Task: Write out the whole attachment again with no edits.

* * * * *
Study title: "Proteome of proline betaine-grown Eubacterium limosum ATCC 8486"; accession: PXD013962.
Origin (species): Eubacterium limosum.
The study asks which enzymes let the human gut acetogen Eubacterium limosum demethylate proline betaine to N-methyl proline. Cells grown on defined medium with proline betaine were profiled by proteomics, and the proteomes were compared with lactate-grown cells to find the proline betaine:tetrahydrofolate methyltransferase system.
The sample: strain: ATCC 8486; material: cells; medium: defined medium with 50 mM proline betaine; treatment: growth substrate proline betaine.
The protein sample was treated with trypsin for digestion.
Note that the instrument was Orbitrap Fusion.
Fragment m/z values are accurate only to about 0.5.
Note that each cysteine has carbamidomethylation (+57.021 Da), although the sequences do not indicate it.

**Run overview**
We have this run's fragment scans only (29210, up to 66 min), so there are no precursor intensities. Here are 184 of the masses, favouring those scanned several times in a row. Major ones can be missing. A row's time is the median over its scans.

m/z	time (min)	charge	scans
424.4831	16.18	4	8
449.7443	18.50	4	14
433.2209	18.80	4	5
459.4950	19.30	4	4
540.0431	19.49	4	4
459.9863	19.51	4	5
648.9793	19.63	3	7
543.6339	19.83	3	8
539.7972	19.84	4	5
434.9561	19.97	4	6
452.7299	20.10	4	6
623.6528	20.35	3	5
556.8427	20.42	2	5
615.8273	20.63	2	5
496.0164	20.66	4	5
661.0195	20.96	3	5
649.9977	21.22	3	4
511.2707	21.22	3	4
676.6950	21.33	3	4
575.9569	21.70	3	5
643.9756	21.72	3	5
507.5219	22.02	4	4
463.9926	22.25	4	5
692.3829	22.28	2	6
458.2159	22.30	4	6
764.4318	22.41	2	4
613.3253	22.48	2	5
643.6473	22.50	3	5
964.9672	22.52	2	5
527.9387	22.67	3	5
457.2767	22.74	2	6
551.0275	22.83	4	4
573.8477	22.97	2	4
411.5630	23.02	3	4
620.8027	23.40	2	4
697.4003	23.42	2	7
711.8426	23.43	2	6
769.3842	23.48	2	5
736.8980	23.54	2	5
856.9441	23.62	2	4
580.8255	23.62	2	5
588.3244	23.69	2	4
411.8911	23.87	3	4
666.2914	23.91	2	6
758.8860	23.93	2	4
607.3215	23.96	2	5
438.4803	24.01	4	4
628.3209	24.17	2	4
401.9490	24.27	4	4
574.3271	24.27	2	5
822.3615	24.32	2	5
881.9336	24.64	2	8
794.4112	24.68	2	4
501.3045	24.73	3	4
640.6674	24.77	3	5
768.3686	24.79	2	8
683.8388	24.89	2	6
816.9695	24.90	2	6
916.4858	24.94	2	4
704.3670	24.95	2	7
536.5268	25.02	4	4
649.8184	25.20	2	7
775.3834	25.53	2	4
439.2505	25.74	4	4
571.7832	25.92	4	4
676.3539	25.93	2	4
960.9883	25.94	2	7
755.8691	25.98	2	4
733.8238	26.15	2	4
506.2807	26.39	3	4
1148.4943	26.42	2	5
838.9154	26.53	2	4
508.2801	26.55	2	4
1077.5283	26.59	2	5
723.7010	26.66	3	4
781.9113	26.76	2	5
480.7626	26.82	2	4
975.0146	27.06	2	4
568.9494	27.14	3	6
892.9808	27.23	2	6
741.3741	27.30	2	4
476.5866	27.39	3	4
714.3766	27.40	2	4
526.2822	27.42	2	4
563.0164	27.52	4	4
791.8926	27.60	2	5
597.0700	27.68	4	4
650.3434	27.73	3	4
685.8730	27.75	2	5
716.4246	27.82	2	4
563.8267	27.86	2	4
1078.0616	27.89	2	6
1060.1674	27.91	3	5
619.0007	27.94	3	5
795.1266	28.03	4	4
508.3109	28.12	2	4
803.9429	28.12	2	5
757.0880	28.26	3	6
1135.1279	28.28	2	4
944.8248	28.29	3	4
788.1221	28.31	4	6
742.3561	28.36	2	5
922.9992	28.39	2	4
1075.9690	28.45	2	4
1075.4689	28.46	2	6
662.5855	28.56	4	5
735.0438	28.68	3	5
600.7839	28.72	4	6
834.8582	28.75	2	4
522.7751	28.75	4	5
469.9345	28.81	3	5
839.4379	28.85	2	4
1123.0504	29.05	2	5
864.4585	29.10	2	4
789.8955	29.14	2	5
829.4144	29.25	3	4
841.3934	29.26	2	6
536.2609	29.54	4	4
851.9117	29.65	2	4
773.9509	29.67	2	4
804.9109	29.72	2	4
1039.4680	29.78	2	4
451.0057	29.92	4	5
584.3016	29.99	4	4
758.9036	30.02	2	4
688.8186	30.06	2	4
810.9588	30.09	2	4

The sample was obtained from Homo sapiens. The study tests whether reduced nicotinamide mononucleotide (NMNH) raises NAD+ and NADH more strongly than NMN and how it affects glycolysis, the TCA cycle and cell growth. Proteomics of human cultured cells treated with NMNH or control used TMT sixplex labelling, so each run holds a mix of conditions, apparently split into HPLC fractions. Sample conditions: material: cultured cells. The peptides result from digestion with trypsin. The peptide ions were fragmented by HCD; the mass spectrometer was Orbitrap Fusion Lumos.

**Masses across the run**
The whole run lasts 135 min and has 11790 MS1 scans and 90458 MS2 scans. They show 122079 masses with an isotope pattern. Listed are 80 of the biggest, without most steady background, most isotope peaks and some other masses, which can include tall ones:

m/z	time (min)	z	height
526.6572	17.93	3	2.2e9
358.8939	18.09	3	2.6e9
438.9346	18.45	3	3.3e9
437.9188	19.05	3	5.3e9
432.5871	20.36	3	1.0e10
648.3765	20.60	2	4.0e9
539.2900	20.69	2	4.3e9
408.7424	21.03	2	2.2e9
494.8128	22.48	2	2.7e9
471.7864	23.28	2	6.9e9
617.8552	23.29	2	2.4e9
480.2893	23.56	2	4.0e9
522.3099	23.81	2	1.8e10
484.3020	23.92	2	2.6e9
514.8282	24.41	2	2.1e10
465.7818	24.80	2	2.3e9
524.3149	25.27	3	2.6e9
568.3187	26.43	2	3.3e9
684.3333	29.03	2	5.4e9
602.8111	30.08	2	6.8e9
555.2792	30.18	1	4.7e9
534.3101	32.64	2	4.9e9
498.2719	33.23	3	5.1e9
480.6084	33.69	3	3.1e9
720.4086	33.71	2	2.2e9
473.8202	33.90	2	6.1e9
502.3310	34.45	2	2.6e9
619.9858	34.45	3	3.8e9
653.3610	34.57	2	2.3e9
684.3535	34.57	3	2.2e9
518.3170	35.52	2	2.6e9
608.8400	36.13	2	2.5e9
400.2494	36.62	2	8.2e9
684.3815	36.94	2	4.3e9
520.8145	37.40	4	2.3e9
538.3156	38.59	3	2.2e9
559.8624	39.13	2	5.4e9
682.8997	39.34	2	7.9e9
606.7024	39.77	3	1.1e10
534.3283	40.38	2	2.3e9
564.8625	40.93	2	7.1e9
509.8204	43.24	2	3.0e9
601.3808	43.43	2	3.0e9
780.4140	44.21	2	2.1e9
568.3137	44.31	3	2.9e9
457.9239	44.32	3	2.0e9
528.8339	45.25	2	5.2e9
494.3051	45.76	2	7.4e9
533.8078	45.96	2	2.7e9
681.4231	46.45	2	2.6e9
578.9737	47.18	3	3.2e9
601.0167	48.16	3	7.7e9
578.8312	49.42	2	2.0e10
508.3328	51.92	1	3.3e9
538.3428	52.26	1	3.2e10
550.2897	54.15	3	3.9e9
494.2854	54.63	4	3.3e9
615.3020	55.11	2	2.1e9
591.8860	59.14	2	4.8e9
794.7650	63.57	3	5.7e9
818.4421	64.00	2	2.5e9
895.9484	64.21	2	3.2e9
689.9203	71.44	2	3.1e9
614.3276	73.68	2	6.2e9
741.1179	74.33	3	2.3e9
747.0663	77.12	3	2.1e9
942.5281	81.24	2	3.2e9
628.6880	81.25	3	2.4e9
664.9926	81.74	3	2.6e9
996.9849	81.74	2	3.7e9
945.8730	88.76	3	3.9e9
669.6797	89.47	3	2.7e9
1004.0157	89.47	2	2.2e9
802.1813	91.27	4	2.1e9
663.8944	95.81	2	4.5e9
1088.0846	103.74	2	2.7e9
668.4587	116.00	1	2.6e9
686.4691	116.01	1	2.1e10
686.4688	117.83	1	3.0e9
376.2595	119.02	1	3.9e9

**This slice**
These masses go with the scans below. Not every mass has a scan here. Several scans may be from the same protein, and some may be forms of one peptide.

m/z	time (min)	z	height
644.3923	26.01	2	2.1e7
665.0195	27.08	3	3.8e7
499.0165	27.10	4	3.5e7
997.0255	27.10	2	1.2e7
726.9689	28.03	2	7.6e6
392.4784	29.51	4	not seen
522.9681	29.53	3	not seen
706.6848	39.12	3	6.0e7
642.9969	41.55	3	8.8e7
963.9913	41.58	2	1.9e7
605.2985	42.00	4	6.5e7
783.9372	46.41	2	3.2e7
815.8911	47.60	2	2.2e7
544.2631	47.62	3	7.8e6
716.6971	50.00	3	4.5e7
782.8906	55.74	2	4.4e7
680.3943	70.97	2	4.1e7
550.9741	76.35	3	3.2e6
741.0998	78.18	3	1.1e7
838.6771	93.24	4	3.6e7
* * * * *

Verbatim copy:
Study title: "Proteome of proline betaine-grown Eubacterium limosum ATCC 8486"; accession: PXD013962.
Origin (species): Eubacterium limosum.
The study asks which enzymes let the human gut acetogen Eubacterium limosum demethylate proline betaine to N-methyl proline. Cells grown on defined medium with proline betaine were profiled by proteomics, and the proteomes were compared with lactate-grown cells to find the proline betaine:tetrahydrofolate methyltransferase system.
The sample: strain: ATCC 8486; material: cells; medium: defined medium with 50 mM proline betaine; treatment: growth substrate proline betaine.
The protein sample was treated with trypsin for digestion.
Note that the instrument was Orbitrap Fusion.
Fragment m/z values are accurate only to about 0.5.
Note that each cysteine has carbamidomethylation (+57.021 Da), although the sequences do not indicate it.

**Run overview**
We have this run's fragment scans only (29210, up to 66 min), so there are no precursor intensities. Here are 184 of the masses, favouring those scanned several times in a row. Major ones can be missing. A row's time is the median over its scans.

m/z	time (min)	charge	scans
424.4831	16.18	4	8
449.7443	18.50	4	14
433.2209	18.80	4	5
459.4950	19.30	4	4
540.0431	19.49	4	4
459.9863	19.51	4	5
648.9793	19.63	3	7
543.6339	19.83	3	8
539.7972	19.84	4	5
434.9561	19.97	4	6
452.7299	20.10	4	6
623.6528	20.35	3	5
556.8427	20.42	2	5
615.8273	20.63	2	5
496.0164	20.66	4	5
661.0195	20.96	3	5
649.9977	21.22	3	4
511.2707	21.22	3	4
676.6950	21.33	3	4
575.9569	21.70	3	5
643.9756	21.72	3	5
507.5219	22.02	4	4
463.9926	22.25	4	5
692.3829	22.28	2	6
458.2159	22.30	4	6
764.4318	22.41	2	4
613.3253	22.48	2	5
643.6473	22.50	3	5
964.9672	22.52	2	5
527.9387	22.67	3	5
457.2767	22.74	2	6
551.0275	22.83	4	4
573.8477	22.97	2	4
411.5630	23.02	3	4
620.8027	23.40	2	4
697.4003	23.42	2	7
711.8426	23.43	2	6
769.3842	23.48	2	5
736.8980	23.54	2	5
856.9441	23.62	2	4
580.8255	23.62	2	5
588.3244	23.69	2	4
411.8911	23.87	3	4
666.2914	23.91	2	6
758.8860	23.93	2	4
607.3215	23.96	2	5
438.4803	24.01	4	4
628.3209	24.17	2	4
401.9490	24.27	4	4
574.3271	24.27	2	5
822.3615	24.32	2	5
881.9336	24.64	2	8
794.4112	24.68	2	4
501.3045	24.73	3	4
640.6674	24.77	3	5
768.3686	24.79	2	8
683.8388	24.89	2	6
816.9695	24.90	2	6
916.4858	24.94	2	4
704.3670	24.95	2	7
536.5268	25.02	4	4
649.8184	25.20	2	7
775.3834	25.53	2	4
439.2505	25.74	4	4
571.7832	25.92	4	4
676.3539	25.93	2	4
960.9883	25.94	2	7
755.8691	25.98	2	4
733.8238	26.15	2	4
506.2807	26.39	3	4
1148.4943	26.42	2	5
838.9154	26.53	2	4
508.2801	26.55	2	4
1077.5283	26.59	2	5
723.7010	26.66	3	4
781.9113	26.76	2	5
480.7626	26.82	2	4
975.0146	27.06	2	4
568.9494	27.14	3	6
892.9808	27.23	2	6
741.3741	27.30	2	4
476.5866	27.39	3	4
714.3766	27.40	2	4
526.2822	27.42	2	4
563.0164	27.52	4	4
791.8926	27.60	2	5
597.0700	27.68	4	4
650.3434	27.73	3	4
685.8730	27.75	2	5
716.4246	27.82	2	4
563.8267	27.86	2	4
1078.0616	27.89	2	6
1060.1674	27.91	3	5
619.0007	27.94	3	5
795.1266	28.03	4	4
508.3109	28.12	2	4
803.9429	28.12	2	5
757.0880	28.26	3	6
1135.1279	28.28	2	4
944.8248	28.29	3	4
788.1221	28.31	4	6
742.3561	28.36	2	5
922.9992	28.39	2	4
1075.9690	28.45	2	4
1075.4689	28.46	2	6
662.5855	28.56	4	5
735.0438	28.68	3	5
600.7839	28.72	4	6
834.8582	28.75	2	4
522.7751	28.75	4	5
469.9345	28.81	3	5
839.4379	28.85	2	4
1123.0504	29.05	2	5
864.4585	29.10	2	4
789.8955	29.14	2	5
829.4144	29.25	3	4
841.3934	29.26	2	6
536.2609	29.54	4	4
851.9117	29.65	2	4
773.9509	29.67	2	4
804.9109	29.72	2	4
1039.4680	29.78	2	4
451.0057	29.92	4	5
584.3016	29.99	4	4
758.9036	30.02	2	4
688.8186	30.06	2	4
810.9588	30.09	2	4

The sample was obtained from Homo sapiens. The study tests whether reduced nicotinamide mononucleotide (NMNH) raises NAD+ and NADH more strongly than NMN and how it affects glycolysis, the TCA cycle and cell growth. Proteomics of human cultured cells treated with NMNH or control used TMT sixplex labelling, so each run holds a mix of conditions, apparently split into HPLC fractions. Sample conditions: material: cultured cells. The peptides result from digestion with trypsin. The peptide ions were fragmented by HCD; the mass spectrometer was Orbitrap Fusion Lumos.

**Masses across the run**
The whole run lasts 135 min and has 11790 MS1 scans and 90458 MS2 scans. They show 122079 masses with an isotope pattern. Listed are 80 of the biggest, without most steady background, most isotope peaks and some other masses, which can include tall ones:

m/z	time (min)	z	height
526.6572	17.93	3	2.2e9
358.8939	18.09	3	2.6e9
438.9346	18.45	3	3.3e9
437.9188	19.05	3	5.3e9
432.5871	20.36	3	1.0e10
648.3765	20.60	2	4.0e9
539.2900	20.69	2	4.3e9
408.7424	21.03	2	2.2e9
494.8128	22.48	2	2.7e9
471.7864	23.28	2	6.9e9
617.8552	23.29	2	2.4e9
480.2893	23.56	2	4.0e9
522.3099	23.81	2	1.8e10
484.3020	23.92	2	2.6e9
514.8282	24.41	2	2.1e10
465.7818	24.80	2	2.3e9
524.3149	25.27	3	2.6e9
568.3187	26.43	2	3.3e9
684.3333	29.03	2	5.4e9
602.8111	30.08	2	6.8e9
555.2792	30.18	1	4.7e9
534.3101	32.64	2	4.9e9
498.2719	33.23	3	5.1e9
480.6084	33.69	3	3.1e9
720.4086	33.71	2	2.2e9
473.8202	33.90	2	6.1e9
502.3310	34.45	2	2.6e9
619.9858	34.45	3	3.8e9
653.3610	34.57	2	2.3e9
684.3535	34.57	3	2.2e9
518.3170	35.52	2	2.6e9
608.8400	36.13	2	2.5e9
400.2494	36.62	2	8.2e9
684.3815	36.94	2	4.3e9
520.8145	37.40	4	2.3e9
538.3156	38.59	3	2.2e9
559.8624	39.13	2	5.4e9
682.8997	39.34	2	7.9e9
606.7024	39.77	3	1.1e10
534.3283	40.38	2	2.3e9
564.8625	40.93	2	7.1e9
509.8204	43.24	2	3.0e9
601.3808	43.43	2	3.0e9
780.4140	44.21	2	2.1e9
568.3137	44.31	3	2.9e9
457.9239	44.32	3	2.0e9
528.8339	45.25	2	5.2e9
494.3051	45.76	2	7.4e9
533.8078	45.96	2	2.7e9
681.4231	46.45	2	2.6e9
578.9737	47.18	3	3.2e9
601.0167	48.16	3	7.7e9
578.8312	49.42	2	2.0e10
508.3328	51.92	1	3.3e9
538.3428	52.26	1	3.2e10
550.2897	54.15	3	3.9e9
494.2854	54.63	4	3.3e9
615.3020	55.11	2	2.1e9
591.8860	59.14	2	4.8e9
794.7650	63.57	3	5.7e9
818.4421	64.00	2	2.5e9
895.9484	64.21	2	3.2e9
689.9203	71.44	2	3.1e9
614.3276	73.68	2	6.2e9
741.1179	74.33	3	2.3e9
747.0663	77.12	3	2.1e9
942.5281	81.24	2	3.2e9
628.6880	81.25	3	2.4e9
664.9926	81.74	3	2.6e9
996.9849	81.74	2	3.7e9
945.8730	88.76	3	3.9e9
669.6797	89.47	3	2.7e9
1004.0157	89.47	2	2.2e9
802.1813	91.27	4	2.1e9
663.8944	95.81	2	4.5e9
1088.0846	103.74	2	2.7e9
668.4587	116.00	1	2.6e9
686.4691	116.01	1	2.1e10
686.4688	117.83	1	3.0e9
376.2595	119.02	1	3.9e9

**This slice**
These masses go with the scans below. Not every mass has a scan here. Several scans may be from the same protein, and some may be forms of one peptide.

m/z	time (min)	z	height
644.3923	26.01	2	2.1e7
665.0195	27.08	3	3.8e7
499.0165	27.10	4	3.5e7
997.0255	27.10	2	1.2e7
726.9689	28.03	2	7.6e6
392.4784	29.51	4	not seen
522.9681	29.53	3	not seen
706.6848	39.12	3	6.0e7
642.9969	41.55	3	8.8e7
963.9913	41.58	2	1.9e7
605.2985	42.00	4	6.5e7
783.9372	46.41	2	3.2e7
815.8911	47.60	2	2.2e7
544.2631	47.62	3	7.8e6
716.6971	50.00	3	4.5e7
782.8906	55.74	2	4.4e7
680.3943	70.97	2	4.1e7
550.9741	76.35	3	3.2e6
741.0998	78.18	3	1.1e7
838.6771	93.24	4	3.6e7